On December 21, 1968, three men left earth and became the first humans to orbit the moon. Their entire journey was legendary, and even 45 years later watching Apollo 8 launch is almost heart-stopping.
Commander Frank Borman, Command Module Pilot James Lovell, and Lunar Module Pilot William Anders were the first men to leave our planet's orbit. They were the first to view the full earth, and the first to lay eyes on the far side of the moon. Their mission was the first manned flight of the immensely powerful Saturn V rocket, and a late-in-the-game mission change pushed the launch date from spring of 1969 to December 1968, robbing them of three months of training.
They still pulled it off, and during their three-day voyage to the moon, the astronauts snapped the most famous and recognisable photograph ever taken: Earthrise.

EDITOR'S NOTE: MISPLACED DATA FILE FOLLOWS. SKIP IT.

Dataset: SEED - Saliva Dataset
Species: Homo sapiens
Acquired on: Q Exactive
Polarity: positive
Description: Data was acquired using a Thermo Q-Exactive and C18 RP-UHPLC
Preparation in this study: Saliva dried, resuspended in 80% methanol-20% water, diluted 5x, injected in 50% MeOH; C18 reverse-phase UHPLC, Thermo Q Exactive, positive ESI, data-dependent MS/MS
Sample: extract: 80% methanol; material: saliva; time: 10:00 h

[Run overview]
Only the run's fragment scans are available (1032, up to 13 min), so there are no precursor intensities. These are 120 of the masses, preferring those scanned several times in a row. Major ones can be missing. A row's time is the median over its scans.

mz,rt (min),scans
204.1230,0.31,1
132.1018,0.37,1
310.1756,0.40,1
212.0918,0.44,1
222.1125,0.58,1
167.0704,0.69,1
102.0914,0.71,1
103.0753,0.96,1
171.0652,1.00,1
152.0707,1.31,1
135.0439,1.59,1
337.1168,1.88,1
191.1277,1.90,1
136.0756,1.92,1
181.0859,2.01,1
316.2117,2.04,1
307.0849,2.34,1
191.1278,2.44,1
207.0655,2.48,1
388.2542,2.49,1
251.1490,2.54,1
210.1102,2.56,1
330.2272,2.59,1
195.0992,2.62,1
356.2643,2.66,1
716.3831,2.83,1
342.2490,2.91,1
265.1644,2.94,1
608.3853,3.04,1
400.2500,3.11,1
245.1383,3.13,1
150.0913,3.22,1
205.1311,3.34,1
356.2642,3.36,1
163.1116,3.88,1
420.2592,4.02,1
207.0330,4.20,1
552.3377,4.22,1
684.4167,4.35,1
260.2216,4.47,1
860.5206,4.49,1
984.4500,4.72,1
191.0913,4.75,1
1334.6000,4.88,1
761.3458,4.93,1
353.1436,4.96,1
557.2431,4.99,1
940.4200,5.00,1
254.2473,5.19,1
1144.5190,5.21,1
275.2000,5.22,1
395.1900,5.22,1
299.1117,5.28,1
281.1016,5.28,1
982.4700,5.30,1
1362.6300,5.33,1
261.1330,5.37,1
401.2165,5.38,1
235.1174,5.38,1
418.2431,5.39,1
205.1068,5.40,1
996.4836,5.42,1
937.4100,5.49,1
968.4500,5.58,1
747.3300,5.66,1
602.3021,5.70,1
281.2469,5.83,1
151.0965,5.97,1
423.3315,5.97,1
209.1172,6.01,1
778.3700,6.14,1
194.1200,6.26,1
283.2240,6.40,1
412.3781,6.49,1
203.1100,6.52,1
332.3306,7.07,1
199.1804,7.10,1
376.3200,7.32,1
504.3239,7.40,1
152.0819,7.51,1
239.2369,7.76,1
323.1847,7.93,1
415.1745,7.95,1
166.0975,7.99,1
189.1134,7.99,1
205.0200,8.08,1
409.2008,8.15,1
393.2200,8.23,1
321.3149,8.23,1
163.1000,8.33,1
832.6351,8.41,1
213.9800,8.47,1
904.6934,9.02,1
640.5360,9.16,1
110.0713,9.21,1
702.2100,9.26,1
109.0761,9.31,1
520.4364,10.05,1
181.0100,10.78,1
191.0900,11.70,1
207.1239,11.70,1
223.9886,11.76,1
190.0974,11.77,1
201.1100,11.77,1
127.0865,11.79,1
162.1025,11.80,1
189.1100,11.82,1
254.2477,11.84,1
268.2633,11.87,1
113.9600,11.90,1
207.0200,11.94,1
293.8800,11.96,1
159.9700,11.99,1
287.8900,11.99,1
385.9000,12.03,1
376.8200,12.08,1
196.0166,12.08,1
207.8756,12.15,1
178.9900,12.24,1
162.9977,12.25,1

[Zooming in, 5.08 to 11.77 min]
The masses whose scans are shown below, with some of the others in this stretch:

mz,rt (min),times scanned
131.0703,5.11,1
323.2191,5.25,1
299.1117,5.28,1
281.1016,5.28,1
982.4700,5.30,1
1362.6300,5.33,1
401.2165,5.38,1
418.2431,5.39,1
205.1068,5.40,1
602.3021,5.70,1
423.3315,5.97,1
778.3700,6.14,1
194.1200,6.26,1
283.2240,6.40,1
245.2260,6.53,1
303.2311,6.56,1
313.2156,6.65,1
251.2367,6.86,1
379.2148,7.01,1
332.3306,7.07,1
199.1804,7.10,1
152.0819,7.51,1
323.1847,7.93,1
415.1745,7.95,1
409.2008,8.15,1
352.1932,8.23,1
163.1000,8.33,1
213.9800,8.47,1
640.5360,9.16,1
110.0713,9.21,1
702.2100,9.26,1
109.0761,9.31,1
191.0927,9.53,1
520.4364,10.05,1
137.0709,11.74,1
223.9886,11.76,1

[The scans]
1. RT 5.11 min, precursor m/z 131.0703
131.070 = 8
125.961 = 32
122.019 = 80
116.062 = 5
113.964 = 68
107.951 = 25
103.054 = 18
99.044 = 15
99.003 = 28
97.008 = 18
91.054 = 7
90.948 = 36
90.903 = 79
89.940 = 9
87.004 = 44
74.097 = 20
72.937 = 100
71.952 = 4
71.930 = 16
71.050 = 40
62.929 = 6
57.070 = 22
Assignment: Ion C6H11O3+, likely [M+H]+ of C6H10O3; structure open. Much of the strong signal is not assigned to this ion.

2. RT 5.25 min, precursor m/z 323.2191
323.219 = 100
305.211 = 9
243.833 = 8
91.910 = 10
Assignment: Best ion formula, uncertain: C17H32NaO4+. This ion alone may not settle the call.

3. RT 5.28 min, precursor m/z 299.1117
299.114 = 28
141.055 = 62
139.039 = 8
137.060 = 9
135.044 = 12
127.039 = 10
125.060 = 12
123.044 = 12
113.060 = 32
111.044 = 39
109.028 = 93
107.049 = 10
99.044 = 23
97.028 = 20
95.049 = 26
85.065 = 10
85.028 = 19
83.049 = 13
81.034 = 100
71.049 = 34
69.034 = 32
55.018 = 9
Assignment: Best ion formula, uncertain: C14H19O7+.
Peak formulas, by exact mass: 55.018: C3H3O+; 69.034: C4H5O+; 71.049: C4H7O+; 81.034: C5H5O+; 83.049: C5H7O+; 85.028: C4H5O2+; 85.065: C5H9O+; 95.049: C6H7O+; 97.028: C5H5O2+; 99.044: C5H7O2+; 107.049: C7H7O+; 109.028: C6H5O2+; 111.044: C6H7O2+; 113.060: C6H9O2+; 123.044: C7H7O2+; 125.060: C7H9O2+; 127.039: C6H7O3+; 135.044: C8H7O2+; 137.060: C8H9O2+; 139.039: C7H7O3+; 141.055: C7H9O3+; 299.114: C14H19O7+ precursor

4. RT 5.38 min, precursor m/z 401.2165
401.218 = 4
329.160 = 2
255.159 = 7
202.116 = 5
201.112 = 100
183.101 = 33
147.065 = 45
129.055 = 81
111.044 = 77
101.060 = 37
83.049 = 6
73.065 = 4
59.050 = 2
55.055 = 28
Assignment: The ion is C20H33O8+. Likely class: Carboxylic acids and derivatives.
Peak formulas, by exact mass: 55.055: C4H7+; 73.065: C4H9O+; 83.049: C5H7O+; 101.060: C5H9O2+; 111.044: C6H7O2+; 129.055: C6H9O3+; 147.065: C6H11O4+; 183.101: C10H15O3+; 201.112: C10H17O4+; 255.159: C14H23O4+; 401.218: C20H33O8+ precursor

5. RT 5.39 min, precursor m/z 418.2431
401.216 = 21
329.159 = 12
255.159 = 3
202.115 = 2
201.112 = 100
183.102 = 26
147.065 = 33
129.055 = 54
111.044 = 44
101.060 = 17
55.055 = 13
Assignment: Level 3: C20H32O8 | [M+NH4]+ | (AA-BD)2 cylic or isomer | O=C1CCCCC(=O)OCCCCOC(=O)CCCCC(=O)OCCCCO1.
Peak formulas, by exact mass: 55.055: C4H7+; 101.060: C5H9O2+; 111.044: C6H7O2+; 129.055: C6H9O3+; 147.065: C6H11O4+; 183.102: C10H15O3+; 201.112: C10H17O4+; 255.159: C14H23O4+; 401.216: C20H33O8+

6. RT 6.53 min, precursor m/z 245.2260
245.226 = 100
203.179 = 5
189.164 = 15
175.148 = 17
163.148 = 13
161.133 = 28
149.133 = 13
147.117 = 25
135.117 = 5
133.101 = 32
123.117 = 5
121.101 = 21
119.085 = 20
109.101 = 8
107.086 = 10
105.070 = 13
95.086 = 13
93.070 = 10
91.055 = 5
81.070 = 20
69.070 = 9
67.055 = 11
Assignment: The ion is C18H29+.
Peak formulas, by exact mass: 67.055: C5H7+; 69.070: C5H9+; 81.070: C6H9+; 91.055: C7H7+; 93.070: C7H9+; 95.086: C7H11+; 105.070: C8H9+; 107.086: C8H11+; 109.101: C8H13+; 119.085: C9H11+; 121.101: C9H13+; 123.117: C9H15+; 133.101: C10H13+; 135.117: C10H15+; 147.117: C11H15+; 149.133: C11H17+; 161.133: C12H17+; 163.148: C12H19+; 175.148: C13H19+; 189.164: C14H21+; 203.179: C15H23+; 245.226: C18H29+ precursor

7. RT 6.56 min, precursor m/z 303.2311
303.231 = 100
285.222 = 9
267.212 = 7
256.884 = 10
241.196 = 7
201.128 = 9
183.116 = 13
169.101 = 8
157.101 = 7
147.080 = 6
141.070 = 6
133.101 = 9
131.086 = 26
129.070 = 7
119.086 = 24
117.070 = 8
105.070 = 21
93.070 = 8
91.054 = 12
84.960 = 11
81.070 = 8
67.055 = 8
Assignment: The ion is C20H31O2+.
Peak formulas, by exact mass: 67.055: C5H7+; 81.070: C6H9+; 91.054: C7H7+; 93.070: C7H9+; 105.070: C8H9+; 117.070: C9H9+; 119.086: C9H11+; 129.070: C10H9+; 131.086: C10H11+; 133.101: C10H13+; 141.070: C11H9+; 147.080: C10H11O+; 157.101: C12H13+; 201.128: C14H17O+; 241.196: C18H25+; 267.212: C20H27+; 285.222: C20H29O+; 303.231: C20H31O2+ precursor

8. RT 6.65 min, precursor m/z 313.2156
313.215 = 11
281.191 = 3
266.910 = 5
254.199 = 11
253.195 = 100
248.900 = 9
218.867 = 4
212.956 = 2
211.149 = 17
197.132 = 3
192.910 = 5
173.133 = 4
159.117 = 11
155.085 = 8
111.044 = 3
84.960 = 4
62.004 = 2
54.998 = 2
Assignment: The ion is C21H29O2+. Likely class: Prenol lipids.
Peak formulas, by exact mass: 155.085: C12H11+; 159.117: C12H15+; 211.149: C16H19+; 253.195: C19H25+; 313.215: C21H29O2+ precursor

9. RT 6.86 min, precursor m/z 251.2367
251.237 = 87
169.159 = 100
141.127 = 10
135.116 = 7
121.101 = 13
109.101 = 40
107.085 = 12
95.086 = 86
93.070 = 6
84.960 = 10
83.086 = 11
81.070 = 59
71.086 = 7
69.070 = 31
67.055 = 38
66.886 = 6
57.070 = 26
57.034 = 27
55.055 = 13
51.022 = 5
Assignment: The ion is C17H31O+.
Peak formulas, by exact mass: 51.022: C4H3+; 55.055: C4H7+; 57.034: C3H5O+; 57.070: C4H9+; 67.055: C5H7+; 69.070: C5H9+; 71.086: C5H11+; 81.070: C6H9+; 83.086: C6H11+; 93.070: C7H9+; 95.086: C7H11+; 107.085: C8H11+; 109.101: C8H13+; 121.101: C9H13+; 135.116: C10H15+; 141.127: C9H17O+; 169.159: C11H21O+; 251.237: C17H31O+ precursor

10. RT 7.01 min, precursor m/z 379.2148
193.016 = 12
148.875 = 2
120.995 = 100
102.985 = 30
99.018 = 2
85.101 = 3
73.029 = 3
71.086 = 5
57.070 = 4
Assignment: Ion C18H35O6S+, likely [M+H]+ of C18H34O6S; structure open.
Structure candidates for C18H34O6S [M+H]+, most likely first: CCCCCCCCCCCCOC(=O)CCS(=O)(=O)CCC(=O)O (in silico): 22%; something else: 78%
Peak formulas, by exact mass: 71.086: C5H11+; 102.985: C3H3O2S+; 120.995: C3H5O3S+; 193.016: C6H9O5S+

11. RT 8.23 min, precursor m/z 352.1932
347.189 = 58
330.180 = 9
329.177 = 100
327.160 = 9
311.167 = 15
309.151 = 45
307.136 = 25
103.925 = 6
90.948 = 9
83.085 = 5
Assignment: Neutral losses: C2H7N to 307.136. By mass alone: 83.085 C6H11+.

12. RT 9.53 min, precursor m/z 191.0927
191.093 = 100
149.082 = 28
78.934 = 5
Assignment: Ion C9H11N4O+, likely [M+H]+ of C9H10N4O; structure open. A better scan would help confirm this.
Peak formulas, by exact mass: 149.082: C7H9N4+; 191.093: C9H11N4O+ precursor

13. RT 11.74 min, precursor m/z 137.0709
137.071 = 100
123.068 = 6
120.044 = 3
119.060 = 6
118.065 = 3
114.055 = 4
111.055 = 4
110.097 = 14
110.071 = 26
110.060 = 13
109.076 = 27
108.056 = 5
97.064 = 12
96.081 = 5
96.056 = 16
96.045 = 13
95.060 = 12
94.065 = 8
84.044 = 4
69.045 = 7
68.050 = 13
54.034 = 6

On December 24, while orbiting the moon, the Apollo 8 crew did a Christmas Eve TV broadcast, with readings from the Book of Genesis. It was the most-watched television event to date. After 20 hours and 10 orbits around the moon, Apollo 8 headed back to earth, and six days, three hours and 42 seconds after launch, the crew splashed down in the Pacific Ocean south of Hawaii. And back to life on earth.
There's something poignant about the first men to leave Earth's orbit launching on December 21, the longest night of the year. It's as though they picked the day when the dark sky was the most expansive, the most receptive to travellers. 45 years on, it's still awe-inspiring.
H/T Jason Major for the video